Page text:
What has gone on at Penn State over the past eight months is unfathomable. I struggle each day to grasp how these enormous tragedies could have happened.
There is a myriad of adjectives to describe the conduct of Jerry Sandusky and those who chose to shield his horrible deeds from law enforcement and the public eye for years. Pathetic. Disgusting. Cowardly. Those are just a few that come to mind. And for those who think that Penn State students don’t grasp this — that includes Joe Paterno, a man I once idolized.
This week, NCAA levied an extremely harsh ruling to the Penn State football program including fines, loss of scholarships, bowl bans, and victories being wiped from the record books. Some of these penalties are justified. Some are a bit excessive.
The $60 million fine which will go toward child sex abuse prevention programs is the most important part of the ruling. The victims must not be forgotten or pushed aside. However, Penn State’s student-athletes do not deserve punishment for incidents they were not complicit in.
Do I understand why the NCAA chose this route? Yes. There’s no doubt that football drove the university and provided the backdrop for these atrocities to happen, this warrants punishment.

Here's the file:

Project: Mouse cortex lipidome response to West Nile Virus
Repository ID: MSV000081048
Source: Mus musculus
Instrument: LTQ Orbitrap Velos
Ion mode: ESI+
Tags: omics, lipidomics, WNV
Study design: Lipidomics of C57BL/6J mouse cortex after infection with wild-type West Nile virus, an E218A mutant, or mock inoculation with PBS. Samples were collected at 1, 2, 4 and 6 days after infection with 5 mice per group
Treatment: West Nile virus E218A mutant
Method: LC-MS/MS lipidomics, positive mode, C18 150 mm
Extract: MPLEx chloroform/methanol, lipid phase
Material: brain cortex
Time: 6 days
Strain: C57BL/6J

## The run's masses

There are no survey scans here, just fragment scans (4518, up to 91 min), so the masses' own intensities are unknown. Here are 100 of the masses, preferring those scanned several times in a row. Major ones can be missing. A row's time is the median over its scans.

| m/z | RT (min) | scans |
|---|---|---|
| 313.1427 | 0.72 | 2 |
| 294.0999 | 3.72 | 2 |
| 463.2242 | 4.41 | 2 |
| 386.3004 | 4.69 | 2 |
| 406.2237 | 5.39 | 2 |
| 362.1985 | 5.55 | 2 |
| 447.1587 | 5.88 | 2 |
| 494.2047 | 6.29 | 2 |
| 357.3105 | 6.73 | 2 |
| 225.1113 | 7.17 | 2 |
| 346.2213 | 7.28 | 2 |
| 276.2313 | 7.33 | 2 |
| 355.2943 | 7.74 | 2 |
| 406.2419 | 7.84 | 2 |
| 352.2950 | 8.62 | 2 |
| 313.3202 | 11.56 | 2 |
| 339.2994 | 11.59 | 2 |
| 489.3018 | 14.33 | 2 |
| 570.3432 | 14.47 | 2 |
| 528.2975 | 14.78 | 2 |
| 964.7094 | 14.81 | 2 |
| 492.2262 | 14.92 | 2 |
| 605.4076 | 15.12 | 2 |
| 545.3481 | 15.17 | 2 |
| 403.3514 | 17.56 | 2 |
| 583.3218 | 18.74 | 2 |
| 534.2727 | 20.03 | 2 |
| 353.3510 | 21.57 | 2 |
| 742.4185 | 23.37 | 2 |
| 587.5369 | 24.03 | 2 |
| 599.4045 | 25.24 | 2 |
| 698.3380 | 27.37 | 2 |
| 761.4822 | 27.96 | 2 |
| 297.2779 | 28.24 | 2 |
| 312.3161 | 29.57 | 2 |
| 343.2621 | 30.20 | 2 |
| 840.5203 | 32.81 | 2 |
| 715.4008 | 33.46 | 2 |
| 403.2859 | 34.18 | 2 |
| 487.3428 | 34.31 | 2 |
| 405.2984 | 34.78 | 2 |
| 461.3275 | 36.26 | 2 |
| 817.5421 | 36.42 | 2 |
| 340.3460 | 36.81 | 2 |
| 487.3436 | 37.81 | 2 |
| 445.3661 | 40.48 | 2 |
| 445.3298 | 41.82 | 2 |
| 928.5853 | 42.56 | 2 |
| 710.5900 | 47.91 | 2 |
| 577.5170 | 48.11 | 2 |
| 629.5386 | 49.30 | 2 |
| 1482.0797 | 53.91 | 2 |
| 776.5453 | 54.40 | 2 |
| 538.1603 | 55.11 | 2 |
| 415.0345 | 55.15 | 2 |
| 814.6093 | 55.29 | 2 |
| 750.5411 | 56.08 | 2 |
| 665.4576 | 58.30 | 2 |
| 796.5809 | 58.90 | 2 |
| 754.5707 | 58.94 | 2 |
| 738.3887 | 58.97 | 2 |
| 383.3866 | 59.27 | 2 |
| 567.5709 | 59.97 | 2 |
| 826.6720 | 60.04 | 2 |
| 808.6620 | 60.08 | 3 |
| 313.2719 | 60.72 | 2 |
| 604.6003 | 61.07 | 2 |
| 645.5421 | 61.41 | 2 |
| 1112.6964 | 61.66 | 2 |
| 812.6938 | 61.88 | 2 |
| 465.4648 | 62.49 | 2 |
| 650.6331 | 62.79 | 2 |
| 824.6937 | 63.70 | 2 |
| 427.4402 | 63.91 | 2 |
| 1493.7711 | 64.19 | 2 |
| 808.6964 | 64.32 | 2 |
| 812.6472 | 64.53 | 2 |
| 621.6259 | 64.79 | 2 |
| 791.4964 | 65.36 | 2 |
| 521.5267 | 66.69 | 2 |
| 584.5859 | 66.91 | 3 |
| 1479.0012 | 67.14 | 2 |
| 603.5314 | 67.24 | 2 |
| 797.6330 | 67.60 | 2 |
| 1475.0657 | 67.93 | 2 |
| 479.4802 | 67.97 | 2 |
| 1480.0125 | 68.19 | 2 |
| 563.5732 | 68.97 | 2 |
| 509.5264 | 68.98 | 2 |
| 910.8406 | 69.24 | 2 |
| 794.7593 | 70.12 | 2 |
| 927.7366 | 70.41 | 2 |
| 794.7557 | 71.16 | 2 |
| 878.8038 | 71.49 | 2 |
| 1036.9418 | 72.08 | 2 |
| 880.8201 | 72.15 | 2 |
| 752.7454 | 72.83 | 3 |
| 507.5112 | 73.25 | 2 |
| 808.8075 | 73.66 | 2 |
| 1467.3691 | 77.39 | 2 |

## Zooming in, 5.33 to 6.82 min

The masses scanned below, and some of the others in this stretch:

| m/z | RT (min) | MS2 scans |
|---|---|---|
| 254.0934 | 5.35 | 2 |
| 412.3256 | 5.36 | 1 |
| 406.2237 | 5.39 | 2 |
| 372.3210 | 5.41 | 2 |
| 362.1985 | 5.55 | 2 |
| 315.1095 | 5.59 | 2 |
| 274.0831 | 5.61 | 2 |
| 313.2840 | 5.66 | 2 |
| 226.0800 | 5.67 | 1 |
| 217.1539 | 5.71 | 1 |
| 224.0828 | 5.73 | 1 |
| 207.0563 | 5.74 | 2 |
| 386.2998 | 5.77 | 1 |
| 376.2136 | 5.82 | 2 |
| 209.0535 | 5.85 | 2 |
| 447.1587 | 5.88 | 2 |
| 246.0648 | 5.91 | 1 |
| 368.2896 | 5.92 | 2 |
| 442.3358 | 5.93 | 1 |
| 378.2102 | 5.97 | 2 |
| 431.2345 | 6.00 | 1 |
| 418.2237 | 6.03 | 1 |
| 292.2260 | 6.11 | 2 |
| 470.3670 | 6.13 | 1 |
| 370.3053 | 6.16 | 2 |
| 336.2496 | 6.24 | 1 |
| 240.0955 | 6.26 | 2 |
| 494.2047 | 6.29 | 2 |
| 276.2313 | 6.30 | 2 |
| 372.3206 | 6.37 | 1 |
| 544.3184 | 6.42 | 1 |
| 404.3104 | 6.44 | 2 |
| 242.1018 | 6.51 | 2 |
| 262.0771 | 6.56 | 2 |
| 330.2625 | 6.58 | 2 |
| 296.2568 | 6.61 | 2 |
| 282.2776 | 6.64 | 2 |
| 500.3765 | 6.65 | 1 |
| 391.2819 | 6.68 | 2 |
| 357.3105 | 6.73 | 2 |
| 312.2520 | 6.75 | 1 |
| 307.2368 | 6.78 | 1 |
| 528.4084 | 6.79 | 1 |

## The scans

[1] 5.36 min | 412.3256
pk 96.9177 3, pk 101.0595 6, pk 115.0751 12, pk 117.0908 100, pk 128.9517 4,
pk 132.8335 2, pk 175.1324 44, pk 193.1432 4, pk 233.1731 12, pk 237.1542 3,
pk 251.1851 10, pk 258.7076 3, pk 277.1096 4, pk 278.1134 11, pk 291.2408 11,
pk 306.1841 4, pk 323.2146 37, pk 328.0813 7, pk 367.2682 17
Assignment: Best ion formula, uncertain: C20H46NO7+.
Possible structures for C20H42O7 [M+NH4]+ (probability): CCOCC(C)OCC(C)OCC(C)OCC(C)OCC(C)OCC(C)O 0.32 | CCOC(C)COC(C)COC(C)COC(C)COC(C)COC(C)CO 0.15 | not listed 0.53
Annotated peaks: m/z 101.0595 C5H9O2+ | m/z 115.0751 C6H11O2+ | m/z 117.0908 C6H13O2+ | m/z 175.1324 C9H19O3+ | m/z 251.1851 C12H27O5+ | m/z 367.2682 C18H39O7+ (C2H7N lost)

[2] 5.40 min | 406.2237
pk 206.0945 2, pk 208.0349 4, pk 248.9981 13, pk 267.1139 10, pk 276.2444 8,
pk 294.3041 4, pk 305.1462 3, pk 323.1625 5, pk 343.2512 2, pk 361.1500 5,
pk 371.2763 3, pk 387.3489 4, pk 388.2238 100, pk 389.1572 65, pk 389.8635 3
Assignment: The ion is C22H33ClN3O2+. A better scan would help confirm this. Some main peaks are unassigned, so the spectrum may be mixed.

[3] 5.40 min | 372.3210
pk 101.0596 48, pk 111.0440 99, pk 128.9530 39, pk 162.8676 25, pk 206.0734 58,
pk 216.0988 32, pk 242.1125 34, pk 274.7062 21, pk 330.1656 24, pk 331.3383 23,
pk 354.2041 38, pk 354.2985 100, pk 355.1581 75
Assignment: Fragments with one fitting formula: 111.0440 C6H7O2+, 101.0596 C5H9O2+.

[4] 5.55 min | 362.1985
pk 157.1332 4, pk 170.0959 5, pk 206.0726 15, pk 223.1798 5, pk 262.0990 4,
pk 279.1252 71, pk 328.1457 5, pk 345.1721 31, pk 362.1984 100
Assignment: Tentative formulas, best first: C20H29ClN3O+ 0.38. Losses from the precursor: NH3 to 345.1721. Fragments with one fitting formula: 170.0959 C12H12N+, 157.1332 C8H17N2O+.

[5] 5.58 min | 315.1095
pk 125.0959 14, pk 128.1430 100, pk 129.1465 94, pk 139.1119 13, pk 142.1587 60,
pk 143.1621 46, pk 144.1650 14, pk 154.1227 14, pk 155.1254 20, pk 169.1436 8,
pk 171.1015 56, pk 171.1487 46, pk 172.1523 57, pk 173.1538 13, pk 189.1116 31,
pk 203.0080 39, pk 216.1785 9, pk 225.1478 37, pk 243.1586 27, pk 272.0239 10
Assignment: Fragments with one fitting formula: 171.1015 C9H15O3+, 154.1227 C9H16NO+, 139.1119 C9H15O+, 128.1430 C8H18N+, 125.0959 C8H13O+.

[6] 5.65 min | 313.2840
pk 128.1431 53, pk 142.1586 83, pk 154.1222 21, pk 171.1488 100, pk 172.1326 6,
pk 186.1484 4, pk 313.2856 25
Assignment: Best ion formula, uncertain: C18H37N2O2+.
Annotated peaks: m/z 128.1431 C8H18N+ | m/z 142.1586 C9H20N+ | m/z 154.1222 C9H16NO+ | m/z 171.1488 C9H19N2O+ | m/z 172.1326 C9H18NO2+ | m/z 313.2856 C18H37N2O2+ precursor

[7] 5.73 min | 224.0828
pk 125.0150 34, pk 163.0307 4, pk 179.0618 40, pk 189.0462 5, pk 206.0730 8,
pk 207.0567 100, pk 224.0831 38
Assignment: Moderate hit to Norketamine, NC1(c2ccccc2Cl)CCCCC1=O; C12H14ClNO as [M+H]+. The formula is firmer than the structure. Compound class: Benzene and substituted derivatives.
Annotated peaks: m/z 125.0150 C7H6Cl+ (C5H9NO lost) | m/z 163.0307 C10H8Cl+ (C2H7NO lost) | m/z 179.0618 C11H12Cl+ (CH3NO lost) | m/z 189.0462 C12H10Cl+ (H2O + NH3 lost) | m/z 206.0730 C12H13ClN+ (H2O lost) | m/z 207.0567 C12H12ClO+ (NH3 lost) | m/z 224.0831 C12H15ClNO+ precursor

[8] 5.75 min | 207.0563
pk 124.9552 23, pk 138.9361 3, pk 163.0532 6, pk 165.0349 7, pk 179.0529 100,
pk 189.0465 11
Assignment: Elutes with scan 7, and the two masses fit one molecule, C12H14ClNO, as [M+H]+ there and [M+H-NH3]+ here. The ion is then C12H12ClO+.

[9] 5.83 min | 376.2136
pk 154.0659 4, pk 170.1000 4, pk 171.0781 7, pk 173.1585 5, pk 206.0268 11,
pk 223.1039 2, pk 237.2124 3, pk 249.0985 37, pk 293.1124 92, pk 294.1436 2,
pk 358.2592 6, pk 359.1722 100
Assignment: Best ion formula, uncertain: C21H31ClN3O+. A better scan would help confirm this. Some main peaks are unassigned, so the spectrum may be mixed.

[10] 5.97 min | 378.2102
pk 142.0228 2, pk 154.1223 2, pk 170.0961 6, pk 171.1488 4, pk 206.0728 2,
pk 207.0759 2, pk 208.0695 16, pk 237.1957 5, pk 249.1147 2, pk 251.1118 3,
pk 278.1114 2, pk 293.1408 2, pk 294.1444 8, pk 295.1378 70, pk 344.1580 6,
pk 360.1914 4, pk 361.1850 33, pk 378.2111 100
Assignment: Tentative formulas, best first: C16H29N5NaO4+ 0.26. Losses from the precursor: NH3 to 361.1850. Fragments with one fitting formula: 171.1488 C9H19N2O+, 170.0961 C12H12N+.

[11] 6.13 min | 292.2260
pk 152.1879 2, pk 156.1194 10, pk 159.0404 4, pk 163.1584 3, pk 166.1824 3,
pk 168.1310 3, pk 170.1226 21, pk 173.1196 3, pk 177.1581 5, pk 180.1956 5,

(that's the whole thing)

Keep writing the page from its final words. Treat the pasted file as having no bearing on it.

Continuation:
Do I think it is excessive? Yes. Let the football team play in bowl games and donate every last dollar to child sex abuse prevention causes. These student-athletes and the new coaching staff should not be penalized for the pathetic institutional failures of Graham Spanier, Tim Curley, Gary Schultz, and Joe Paterno. As strange as it sounds right now, football can be used for good moving forward.
For as long as I can remember, I wanted to attend The Pennsylvania State University. I am not ashamed to say that a large part of my desire to attend Penn State was because of the mystique of the football program. I wanted to be a part of over 100,000 screaming fans at Beaver Stadium. I was a part of that — and no matter what the record books will say — I will continue to be for one final year as a student and moving forward as an alum.
After living and breathing what it means to be a Penn State student, I know that it is far more than drinking beer with buddies and going to Beaver Stadium on Saturday afternoons.
At Penn State I met my best friends in the world. At Penn State I’ve been educated by world class professors. At Penn State I’ve witnessed millions of dollars being raised by students for pediatric cancer through THON. At Penn State I stood among thousands in the bitter cold to honor victims of child sex abuse with a candlelight vigil.
We are more than just a disgraced football program. Our leaders failed us. The students will be the ones to lead the University back to prominence.
As a student, it’s tough to juggle what is important here. I’m torn. In the grand scheme of things, football does not matter whatsoever. If football is what led to innocent children being sexually violated by a sociopath, then maybe The Nittany Lions should not be playing on Saturdays.
On the other hand, part of me is just ecstatic that I’ll be able to go to Beaver Stadium with my best friends and join them arm-in-arm and sing our Alma mater during my senior year.
Is that wrong? I don’t know. It’s a difficult time to be a Penn State student, but I know we current students can be a springboard, a foundation for the future — for the next chapter of Penn State.